PRO: Every time you pay down your debt, you have an immediate return equal to the rate of interest you’re paying on that debt. For example, if you use the extra money to make a payment on your Mastercard, you would immediately save 18% – 30% in interest on that amount. The debt is no longer bleeding out interest fees at a double-digit rate. That’s a guaranteed return that you cannot match through any legitimate investments that I know of! No wonder I refer to credit card debt as corrosive debt.
CON: But what if your debt has a lower interest rate than the average annual returns to be found in the stock market using index funds? Like, say, a mortgage rate of 3.2% or a Line of Credit (LOC) at 4.5%? Then I would argue that investing will yield a better outcome, over time, than paying off this debt. If you pay down your low-cost mortgage, you’re potentially leaving a lot of growth on the table, which means it will take longer for you to hit your “happy retirement” or financial freedom number.
Rule of Thumb:
If your debt is more expensive than the expected returns for your investments, pay off the debt.
If they’re the same – i.e. LOC at 5% interest and project returns for your investments = 5% – then go with the sure thing and pay down the debt.
If the cost of the debt is lower than the expected returns from investments, build up your investment accounts.
Only send the funds to a savings account when you have no debt and a) you’re building an Emergency Fund; b) you’re saving up for a specific purchase or event; or c) the funds are being temporarily held before being invested.
The psychology is not so clear
The above is the mathematically sensible thing to do. There’s just one problem – we are not mathematical creatures; we are creatures of psychology, which means we are irrational. Me, you, all of us.
Strategies that make perfect mathematical sense and get us the results we seek in the fastest way possible sometimes fail to inspire us. In other words, we don’t always look at a pile of debt and think, “I have an extra $500 this month to throw at my high-interest debt. This is the best use of my money right now because it will save me 20% in interest costs forever more. This rocks!”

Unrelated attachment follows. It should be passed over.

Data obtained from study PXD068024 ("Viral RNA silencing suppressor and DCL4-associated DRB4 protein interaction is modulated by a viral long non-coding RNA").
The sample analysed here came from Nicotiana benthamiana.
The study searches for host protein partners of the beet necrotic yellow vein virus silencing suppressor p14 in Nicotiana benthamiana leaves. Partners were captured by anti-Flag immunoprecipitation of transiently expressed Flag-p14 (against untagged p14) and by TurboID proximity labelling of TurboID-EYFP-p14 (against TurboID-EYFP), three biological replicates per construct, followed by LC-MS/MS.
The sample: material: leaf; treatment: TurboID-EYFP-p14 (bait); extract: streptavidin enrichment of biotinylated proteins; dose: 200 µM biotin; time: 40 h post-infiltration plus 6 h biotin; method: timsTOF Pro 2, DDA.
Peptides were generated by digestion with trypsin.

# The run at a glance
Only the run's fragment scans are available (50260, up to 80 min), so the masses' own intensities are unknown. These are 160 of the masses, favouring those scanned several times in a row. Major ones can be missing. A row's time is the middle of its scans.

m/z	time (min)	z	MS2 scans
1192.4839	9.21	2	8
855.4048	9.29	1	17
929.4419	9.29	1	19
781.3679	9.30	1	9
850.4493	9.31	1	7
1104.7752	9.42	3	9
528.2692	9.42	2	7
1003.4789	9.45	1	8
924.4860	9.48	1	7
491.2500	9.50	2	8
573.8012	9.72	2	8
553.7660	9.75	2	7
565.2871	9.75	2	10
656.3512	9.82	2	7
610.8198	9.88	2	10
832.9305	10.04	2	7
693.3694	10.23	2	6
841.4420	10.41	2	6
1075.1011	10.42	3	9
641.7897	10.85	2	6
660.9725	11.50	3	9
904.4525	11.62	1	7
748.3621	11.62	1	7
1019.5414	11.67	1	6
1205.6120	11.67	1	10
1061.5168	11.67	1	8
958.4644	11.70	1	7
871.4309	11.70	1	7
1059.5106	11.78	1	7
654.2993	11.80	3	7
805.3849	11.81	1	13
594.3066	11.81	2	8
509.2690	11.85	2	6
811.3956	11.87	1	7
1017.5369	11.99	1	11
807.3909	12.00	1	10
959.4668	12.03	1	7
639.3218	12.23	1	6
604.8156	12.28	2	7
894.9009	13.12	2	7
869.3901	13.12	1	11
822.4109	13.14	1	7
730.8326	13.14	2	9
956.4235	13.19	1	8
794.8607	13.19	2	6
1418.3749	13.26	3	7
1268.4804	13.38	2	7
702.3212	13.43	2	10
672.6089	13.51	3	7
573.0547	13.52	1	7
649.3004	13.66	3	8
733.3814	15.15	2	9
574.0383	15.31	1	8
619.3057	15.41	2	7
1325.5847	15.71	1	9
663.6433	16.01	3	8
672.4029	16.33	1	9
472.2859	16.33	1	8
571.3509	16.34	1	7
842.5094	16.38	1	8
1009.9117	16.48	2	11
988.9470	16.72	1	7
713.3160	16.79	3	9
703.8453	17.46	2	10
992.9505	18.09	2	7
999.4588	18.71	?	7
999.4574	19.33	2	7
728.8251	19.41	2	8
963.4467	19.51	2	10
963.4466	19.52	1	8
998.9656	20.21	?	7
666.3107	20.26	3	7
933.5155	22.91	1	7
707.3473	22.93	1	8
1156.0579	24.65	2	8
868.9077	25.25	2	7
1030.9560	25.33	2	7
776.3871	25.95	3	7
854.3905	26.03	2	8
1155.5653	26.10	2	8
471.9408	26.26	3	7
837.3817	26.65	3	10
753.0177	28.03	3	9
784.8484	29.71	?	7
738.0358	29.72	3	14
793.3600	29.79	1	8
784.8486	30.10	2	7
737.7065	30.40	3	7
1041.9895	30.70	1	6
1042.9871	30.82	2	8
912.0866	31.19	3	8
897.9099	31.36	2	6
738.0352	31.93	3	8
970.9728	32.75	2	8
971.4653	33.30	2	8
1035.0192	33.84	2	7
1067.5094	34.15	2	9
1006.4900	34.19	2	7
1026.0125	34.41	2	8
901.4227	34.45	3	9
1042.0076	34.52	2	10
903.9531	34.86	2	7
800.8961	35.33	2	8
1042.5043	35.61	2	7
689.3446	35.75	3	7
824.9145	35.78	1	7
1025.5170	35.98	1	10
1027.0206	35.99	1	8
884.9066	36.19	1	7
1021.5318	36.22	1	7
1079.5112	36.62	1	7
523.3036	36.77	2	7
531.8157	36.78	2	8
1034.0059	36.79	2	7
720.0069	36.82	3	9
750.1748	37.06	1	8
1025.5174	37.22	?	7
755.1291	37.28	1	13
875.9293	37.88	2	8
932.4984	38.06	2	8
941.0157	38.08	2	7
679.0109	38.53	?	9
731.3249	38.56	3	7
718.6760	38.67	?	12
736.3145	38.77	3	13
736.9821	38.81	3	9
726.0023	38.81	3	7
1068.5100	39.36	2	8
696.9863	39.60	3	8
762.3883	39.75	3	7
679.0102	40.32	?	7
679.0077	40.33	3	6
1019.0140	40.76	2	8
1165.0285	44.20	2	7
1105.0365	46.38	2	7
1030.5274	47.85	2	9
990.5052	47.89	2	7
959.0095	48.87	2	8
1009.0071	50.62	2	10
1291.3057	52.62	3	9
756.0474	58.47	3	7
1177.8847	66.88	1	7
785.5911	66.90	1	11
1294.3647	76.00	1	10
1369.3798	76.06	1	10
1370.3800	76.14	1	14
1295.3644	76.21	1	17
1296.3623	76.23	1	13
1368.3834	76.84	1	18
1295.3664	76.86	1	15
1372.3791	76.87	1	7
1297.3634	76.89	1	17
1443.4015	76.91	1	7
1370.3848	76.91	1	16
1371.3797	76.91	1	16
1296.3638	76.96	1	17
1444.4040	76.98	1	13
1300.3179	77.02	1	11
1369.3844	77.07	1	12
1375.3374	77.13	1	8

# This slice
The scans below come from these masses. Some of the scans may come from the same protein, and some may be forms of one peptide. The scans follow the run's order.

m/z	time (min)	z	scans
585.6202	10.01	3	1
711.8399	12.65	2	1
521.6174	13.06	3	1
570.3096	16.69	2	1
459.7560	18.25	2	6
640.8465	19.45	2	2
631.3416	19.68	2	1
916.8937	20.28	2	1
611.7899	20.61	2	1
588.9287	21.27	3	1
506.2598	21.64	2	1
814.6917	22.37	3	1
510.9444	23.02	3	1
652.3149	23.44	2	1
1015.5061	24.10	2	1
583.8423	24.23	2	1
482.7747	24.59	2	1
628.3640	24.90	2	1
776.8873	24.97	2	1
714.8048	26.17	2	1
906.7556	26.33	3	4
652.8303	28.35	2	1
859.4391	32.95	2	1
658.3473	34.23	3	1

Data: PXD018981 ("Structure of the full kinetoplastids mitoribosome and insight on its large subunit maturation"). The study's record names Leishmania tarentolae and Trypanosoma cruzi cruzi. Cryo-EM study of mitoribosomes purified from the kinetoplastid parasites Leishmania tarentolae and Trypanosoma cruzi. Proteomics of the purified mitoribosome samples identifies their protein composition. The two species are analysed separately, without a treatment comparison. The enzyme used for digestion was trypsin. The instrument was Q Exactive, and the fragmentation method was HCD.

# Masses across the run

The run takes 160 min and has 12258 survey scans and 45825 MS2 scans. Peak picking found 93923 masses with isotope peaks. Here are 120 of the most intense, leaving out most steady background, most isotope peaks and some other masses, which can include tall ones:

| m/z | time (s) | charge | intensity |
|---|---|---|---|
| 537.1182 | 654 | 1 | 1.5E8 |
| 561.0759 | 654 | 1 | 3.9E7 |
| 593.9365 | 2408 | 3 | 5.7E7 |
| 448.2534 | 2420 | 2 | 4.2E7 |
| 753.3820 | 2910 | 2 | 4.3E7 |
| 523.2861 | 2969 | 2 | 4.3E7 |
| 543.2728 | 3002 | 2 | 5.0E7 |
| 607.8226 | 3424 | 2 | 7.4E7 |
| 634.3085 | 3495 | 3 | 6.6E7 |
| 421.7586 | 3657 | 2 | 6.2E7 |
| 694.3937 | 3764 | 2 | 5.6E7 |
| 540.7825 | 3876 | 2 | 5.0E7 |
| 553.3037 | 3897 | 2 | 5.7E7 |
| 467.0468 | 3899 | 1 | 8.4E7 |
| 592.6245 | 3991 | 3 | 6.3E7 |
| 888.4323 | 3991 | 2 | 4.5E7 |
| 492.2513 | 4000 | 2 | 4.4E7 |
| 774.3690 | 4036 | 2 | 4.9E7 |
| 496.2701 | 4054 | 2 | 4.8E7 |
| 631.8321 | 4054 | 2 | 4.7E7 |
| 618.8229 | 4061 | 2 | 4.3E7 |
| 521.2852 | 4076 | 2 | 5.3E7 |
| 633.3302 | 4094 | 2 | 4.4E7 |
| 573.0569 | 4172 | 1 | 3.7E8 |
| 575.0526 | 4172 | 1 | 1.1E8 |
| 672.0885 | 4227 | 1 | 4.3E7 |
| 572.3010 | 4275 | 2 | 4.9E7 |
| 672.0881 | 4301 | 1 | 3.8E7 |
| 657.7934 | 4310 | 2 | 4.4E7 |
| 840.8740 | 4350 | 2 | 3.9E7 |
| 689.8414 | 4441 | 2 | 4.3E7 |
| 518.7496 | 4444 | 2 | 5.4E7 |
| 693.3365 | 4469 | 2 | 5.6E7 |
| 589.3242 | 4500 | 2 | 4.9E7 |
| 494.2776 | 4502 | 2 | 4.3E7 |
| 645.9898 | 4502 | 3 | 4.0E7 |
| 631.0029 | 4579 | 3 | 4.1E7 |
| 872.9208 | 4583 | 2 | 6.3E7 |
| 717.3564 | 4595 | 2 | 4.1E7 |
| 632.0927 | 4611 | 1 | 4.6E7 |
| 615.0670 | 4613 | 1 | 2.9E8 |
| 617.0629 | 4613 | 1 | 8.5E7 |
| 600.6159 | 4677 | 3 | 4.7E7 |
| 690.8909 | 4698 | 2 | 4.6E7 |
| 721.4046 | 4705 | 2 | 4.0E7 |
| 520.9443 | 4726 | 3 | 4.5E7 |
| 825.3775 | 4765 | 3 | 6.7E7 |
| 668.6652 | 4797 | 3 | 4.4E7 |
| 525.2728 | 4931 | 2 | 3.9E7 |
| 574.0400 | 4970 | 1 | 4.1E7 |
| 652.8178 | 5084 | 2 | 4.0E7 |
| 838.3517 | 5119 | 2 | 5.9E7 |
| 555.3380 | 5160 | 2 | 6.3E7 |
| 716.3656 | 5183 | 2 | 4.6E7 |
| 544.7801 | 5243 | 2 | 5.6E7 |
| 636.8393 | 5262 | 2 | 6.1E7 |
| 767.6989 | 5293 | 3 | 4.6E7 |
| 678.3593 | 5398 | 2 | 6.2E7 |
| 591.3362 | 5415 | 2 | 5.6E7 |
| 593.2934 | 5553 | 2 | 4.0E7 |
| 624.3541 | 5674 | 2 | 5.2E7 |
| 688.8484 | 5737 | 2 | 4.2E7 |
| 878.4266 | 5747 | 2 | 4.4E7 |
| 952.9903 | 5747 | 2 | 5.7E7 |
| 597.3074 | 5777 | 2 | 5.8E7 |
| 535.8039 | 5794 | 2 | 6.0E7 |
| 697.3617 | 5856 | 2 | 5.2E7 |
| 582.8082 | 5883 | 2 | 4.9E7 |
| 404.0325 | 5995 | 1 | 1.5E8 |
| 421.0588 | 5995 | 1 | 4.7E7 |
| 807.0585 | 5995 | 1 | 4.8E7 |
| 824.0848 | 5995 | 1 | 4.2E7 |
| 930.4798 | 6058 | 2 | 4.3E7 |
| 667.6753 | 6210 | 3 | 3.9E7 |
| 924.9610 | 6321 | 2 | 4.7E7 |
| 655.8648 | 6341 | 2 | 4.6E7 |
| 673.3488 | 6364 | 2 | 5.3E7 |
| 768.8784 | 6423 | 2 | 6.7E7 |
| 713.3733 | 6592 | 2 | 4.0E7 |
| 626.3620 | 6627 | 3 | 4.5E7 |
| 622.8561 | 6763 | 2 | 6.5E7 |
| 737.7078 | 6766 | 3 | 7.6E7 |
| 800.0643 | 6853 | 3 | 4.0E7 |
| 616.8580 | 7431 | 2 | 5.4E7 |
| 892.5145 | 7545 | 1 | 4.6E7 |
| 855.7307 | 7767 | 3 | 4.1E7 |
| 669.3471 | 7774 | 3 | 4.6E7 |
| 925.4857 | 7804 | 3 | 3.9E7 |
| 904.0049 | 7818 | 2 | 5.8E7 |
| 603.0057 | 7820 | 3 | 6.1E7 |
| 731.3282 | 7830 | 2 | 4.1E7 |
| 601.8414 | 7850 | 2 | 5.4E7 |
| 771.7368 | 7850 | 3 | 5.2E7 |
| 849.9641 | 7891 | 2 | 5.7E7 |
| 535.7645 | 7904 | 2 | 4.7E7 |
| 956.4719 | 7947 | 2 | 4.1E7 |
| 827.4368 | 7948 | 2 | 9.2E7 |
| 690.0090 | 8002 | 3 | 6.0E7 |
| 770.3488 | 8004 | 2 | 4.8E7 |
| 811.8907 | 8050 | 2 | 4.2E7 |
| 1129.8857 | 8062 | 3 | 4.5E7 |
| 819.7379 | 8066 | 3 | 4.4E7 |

Instead, we may look at that massive pile of debt and think, “What’s the point? Five hundred bucks isn’t going to make a big difference. I’m tired of having my extra money disappear into what feels like a black hole.” And we spend it.
One of my readers put it this way:
I’m actually finding the psychology of money for me personally is that I have to invest in order to take steps to pay off debt. I have to see something going into the plus column to feel like it’s worth it to address the minus column, even though it would be more financially beneficial in terms of interest rates to just hit the minuses with everything I’ve got.
This makes perfect sense to me. Here’s why: We don’t see the interest we are not charged, but we do see an investment account increasing in value. One benefit – the larger one – is invisible, while the other is highly visible. It’s hard to keep going when the improvements to your financial situation are slow and virtually imperceptible until you reach a tipping point.
Debt repayment can feel like a slog, a black hole that never seems to be satisfied. It’s not until you’ve put in an effort over time that you realize you have so much more money in your account because it’s not being siphoned off to service debt.
If this is something you’re experiencing, try adopting my reader’s approach of investing some of your extra money while also paying down debt. If your debt is corrosive (i.e. credit card debt or high-cost lines of credit), then send the bulk of your cash to the debt and keep the smaller share for the investment account.
Whatever keeps you in the game, moving forward is the right strategy for you. I’d rather see someone take this approach than give up altogether.
Pay off debt or invest, the result is the same: a higher net worth. That, my friends, is a beautiful thing.